From ‘take-off’ to ‘escape velocity’

From ‘take-off’ to ‘escape velocity’

Not only professional economists, but also central bankers can create attractive slogans for economic realities and problems. As discussed in this column several months ago, the “middle income trap” concept became again a subject of a hot debate as the growth of emerging economies in Asia and Latin America continue to slow down and might follow the same pattern during the coming years in spite of some rosy projections. All followers of the dismal science know that the origin of this idea is in Professor Walt Whitman Rostow’s famous book titled “The Stages of Economic Growth” (published in 1960). He advocated the idea that the beginning of rapid economic growth of a nation looks like the “takeoff” of a plane from the runway.

Most developing countries, which are called “emerging economies,” begin with a rapid economic growth for several reasons. However after reaching a per capita income generally between 5,000 and 10,000 dollars, a kind of “growth weariness” begins in those countries, as observed now. This situation is called the “middle income trap.” It means that these countries are still on the runway and could not take off successfully.

Now rich and developed countries, because of the recent crises, experience the same situation and in spite of all efforts, stimulus packages cannot push economies into a reasonably higher growth phase. The Bank of England’s new governor, Mark Carney, ingeniously invented a term for this situation: “escape velocity.” He meant that if Western economies could not reach a reasonable growth rate (unfortunately he did not give a definite figure, only said that central banks must target nominal GDP instead of inflation), they also could not escape from stagnation, like a rocket cannot escape from earth’s gravity if it does not reach a certain velocity.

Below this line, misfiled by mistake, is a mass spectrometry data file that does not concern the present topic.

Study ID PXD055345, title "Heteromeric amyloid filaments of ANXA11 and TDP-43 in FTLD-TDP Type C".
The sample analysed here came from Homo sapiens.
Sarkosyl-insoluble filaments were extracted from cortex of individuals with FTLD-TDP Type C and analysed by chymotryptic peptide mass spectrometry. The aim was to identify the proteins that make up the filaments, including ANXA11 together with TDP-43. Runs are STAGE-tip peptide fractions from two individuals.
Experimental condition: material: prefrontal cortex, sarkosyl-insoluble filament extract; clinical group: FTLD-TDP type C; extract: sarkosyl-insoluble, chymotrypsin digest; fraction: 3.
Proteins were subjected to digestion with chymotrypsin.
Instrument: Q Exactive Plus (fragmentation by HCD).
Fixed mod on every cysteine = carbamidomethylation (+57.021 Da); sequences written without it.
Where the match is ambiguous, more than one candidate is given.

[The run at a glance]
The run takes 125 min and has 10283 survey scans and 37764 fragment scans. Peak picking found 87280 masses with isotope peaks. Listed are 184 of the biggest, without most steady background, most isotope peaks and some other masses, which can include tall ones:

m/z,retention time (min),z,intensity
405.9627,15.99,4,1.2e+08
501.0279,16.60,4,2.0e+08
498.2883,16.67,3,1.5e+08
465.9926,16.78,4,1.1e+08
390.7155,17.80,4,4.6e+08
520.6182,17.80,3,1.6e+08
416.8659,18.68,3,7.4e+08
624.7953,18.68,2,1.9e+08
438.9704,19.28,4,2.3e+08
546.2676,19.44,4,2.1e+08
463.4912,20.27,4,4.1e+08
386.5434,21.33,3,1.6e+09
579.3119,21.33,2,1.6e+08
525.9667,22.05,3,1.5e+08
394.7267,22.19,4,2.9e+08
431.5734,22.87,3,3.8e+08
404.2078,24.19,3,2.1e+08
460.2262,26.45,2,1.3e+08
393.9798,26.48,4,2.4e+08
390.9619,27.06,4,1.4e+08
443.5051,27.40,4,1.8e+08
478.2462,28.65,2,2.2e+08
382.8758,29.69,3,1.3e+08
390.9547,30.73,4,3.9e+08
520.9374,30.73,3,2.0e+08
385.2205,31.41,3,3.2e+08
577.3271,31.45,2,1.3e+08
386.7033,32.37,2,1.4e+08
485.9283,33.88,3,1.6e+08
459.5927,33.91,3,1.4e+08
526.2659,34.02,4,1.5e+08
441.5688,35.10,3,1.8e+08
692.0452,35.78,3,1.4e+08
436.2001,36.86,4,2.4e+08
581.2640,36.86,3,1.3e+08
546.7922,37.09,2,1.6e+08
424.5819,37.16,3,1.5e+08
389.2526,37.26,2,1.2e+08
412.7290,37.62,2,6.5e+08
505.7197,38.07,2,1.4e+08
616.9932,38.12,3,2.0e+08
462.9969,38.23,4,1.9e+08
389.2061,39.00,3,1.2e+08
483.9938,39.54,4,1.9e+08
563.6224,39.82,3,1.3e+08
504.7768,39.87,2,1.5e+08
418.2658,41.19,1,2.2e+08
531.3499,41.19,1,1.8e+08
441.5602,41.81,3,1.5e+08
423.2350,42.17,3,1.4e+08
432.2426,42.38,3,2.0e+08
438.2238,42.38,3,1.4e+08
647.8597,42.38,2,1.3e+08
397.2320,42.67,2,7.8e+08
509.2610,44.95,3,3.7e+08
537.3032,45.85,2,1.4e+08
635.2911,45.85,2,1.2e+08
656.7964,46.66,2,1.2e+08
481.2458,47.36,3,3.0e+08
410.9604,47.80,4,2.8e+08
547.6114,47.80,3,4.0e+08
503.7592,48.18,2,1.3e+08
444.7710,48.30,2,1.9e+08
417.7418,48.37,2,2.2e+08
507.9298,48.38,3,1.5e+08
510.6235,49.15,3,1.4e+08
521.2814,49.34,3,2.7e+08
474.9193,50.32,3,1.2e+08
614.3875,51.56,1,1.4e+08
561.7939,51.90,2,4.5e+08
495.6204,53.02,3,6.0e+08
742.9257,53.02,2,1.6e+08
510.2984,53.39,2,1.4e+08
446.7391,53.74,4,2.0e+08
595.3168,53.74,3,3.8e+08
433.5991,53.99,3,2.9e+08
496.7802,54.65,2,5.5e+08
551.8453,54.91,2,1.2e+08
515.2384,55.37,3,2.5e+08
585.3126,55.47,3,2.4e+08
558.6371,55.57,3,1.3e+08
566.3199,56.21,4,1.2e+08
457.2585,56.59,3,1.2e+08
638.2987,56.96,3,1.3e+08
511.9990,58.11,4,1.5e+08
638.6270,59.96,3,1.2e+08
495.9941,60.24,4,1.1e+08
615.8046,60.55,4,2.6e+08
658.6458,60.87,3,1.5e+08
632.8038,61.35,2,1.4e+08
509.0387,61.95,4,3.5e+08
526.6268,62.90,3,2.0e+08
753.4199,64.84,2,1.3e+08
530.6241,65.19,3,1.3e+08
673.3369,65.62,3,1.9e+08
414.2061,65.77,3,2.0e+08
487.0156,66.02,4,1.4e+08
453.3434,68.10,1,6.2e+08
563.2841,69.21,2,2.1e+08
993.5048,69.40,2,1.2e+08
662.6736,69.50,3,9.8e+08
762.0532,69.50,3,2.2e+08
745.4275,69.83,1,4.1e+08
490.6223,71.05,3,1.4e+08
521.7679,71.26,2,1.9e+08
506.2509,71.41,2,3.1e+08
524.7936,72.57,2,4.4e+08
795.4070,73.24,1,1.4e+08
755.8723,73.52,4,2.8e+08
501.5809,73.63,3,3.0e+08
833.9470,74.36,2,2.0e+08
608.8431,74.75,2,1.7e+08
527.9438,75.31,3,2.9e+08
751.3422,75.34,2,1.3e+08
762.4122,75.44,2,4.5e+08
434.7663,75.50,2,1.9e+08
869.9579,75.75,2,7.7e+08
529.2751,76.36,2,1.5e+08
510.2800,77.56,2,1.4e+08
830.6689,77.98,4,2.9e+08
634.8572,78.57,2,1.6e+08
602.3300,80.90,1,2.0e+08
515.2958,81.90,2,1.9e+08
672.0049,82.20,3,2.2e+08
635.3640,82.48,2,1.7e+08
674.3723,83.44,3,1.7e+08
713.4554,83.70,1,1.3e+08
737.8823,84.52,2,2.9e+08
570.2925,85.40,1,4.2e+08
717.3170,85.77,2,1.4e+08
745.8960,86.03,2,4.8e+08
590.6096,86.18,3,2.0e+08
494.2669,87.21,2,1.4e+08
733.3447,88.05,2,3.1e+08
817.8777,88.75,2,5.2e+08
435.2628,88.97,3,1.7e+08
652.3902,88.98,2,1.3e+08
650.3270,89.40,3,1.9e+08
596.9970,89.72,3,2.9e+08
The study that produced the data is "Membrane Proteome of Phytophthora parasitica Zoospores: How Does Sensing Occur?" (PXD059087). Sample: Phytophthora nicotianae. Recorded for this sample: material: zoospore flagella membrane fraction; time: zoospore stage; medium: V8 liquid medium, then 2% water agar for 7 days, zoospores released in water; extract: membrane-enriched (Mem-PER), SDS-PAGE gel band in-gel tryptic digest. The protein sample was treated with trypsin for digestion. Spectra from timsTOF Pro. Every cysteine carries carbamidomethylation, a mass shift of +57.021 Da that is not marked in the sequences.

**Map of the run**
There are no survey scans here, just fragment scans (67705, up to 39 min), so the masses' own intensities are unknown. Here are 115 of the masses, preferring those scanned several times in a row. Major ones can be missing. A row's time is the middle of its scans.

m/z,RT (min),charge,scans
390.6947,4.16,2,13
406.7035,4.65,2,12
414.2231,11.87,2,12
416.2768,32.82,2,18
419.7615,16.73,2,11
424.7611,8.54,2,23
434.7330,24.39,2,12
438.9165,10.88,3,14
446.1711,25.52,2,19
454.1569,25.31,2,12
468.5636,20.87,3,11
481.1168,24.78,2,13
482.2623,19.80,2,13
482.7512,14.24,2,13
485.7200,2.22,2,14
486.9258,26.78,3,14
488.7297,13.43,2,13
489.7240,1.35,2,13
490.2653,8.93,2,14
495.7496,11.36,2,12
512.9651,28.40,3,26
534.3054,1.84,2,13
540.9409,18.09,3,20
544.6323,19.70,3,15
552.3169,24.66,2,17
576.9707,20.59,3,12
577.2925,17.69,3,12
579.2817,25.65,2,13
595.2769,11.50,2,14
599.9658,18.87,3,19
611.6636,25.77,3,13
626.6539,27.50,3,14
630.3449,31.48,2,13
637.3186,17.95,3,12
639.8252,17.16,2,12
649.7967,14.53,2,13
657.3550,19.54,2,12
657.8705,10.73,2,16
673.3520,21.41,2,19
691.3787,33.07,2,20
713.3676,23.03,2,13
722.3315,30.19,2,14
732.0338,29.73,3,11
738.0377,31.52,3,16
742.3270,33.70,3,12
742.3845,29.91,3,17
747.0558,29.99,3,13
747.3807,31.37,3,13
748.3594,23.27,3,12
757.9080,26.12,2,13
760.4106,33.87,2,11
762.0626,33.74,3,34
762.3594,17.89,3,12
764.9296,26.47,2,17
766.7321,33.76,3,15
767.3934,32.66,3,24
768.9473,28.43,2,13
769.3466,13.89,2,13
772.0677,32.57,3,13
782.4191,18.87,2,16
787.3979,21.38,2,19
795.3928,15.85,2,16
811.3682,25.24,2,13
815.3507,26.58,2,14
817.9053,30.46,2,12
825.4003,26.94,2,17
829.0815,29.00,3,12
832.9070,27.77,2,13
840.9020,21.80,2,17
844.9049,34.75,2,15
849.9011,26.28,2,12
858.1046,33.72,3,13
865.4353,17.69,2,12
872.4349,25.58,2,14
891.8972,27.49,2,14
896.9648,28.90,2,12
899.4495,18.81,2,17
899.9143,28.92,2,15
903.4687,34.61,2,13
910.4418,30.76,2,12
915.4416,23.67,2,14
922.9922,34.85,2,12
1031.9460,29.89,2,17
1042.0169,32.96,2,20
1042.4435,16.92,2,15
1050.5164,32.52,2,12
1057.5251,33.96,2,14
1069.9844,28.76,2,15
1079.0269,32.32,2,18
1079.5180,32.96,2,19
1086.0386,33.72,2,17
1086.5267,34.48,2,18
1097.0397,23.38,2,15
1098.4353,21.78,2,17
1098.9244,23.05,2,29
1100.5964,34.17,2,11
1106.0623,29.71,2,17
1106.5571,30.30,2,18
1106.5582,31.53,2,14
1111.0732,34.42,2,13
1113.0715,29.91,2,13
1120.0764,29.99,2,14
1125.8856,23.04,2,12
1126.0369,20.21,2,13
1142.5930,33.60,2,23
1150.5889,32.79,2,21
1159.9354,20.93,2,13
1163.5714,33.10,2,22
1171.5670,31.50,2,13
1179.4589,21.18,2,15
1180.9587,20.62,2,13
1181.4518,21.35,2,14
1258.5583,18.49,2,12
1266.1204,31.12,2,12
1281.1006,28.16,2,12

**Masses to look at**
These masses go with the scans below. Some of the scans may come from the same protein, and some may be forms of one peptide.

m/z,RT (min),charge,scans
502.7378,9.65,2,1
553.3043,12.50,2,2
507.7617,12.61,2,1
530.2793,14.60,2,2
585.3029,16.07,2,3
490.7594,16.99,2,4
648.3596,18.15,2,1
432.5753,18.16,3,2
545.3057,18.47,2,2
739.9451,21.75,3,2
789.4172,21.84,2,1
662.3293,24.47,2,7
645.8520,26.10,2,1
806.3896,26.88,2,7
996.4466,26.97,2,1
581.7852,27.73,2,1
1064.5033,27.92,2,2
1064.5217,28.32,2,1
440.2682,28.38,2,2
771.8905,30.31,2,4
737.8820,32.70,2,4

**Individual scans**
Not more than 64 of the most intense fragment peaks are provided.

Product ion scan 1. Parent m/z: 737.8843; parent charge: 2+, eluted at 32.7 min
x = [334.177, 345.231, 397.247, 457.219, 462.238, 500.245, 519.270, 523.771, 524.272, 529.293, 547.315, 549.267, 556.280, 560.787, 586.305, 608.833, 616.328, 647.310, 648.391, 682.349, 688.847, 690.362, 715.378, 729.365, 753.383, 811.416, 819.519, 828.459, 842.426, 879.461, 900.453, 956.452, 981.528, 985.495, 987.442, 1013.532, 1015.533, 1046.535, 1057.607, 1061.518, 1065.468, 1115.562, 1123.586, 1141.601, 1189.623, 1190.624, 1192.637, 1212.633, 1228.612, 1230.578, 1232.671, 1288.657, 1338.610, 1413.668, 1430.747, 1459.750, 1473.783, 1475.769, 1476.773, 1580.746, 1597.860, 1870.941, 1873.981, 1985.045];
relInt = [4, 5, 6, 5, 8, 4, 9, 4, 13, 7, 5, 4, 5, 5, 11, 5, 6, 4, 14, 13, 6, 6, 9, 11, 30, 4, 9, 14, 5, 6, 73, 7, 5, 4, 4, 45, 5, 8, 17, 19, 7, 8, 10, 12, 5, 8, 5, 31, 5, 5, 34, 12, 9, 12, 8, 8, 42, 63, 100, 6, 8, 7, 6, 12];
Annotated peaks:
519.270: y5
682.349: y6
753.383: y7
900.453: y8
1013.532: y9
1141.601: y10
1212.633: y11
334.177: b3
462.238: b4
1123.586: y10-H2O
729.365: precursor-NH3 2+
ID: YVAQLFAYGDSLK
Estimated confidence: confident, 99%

It means that both emerging and developed economies share the same faith for different reasons. The reasons might be different but the outcome is the same: unemployment, unjust income distribution, increase in poverty and even the emergence of political extremism in some countries.

Solutions for emerging economies’ “takeoff” problem surprisingly seem easier in a technical sense but quite difficult politically: more democracy, more freedom and more market incentive. On the other hand there is no political barrier (except some resistance in parliaments and in the American Congress, which can be tackled in a way) to bringing solutions to the “escape velocity” problem but practical difficulties such as the slow reaction of the general public to stimulus packages cause serious delays in the revival of economies.

Then the world economy seems trapped between two uncertainties: How emerging economies jump over the middle income trap for a successful takeoff and how rich countries reach a reasonable growth rate (of which the numerical value is still unknown) to escape stagnation or a second recession and more seriously a possible deflation, which Japan has experienced for years.

In rich countries central banks, in spite of the inflation risk, under the political pressure might try to do more which means implementation of a looser monetary policy. Higher inflation can accelerate growth and job creation but cannot be controlled easily by even autonomous central banks, contrary to general belief. There is no scientific or practical evidence that an ultra-loose monetary policy will definitely accelerate growth first, not price increases. Another worrisome probability is people’s reluctance to spend in spite of a new monetary expansion. Then what more can monetary authorities and governments do?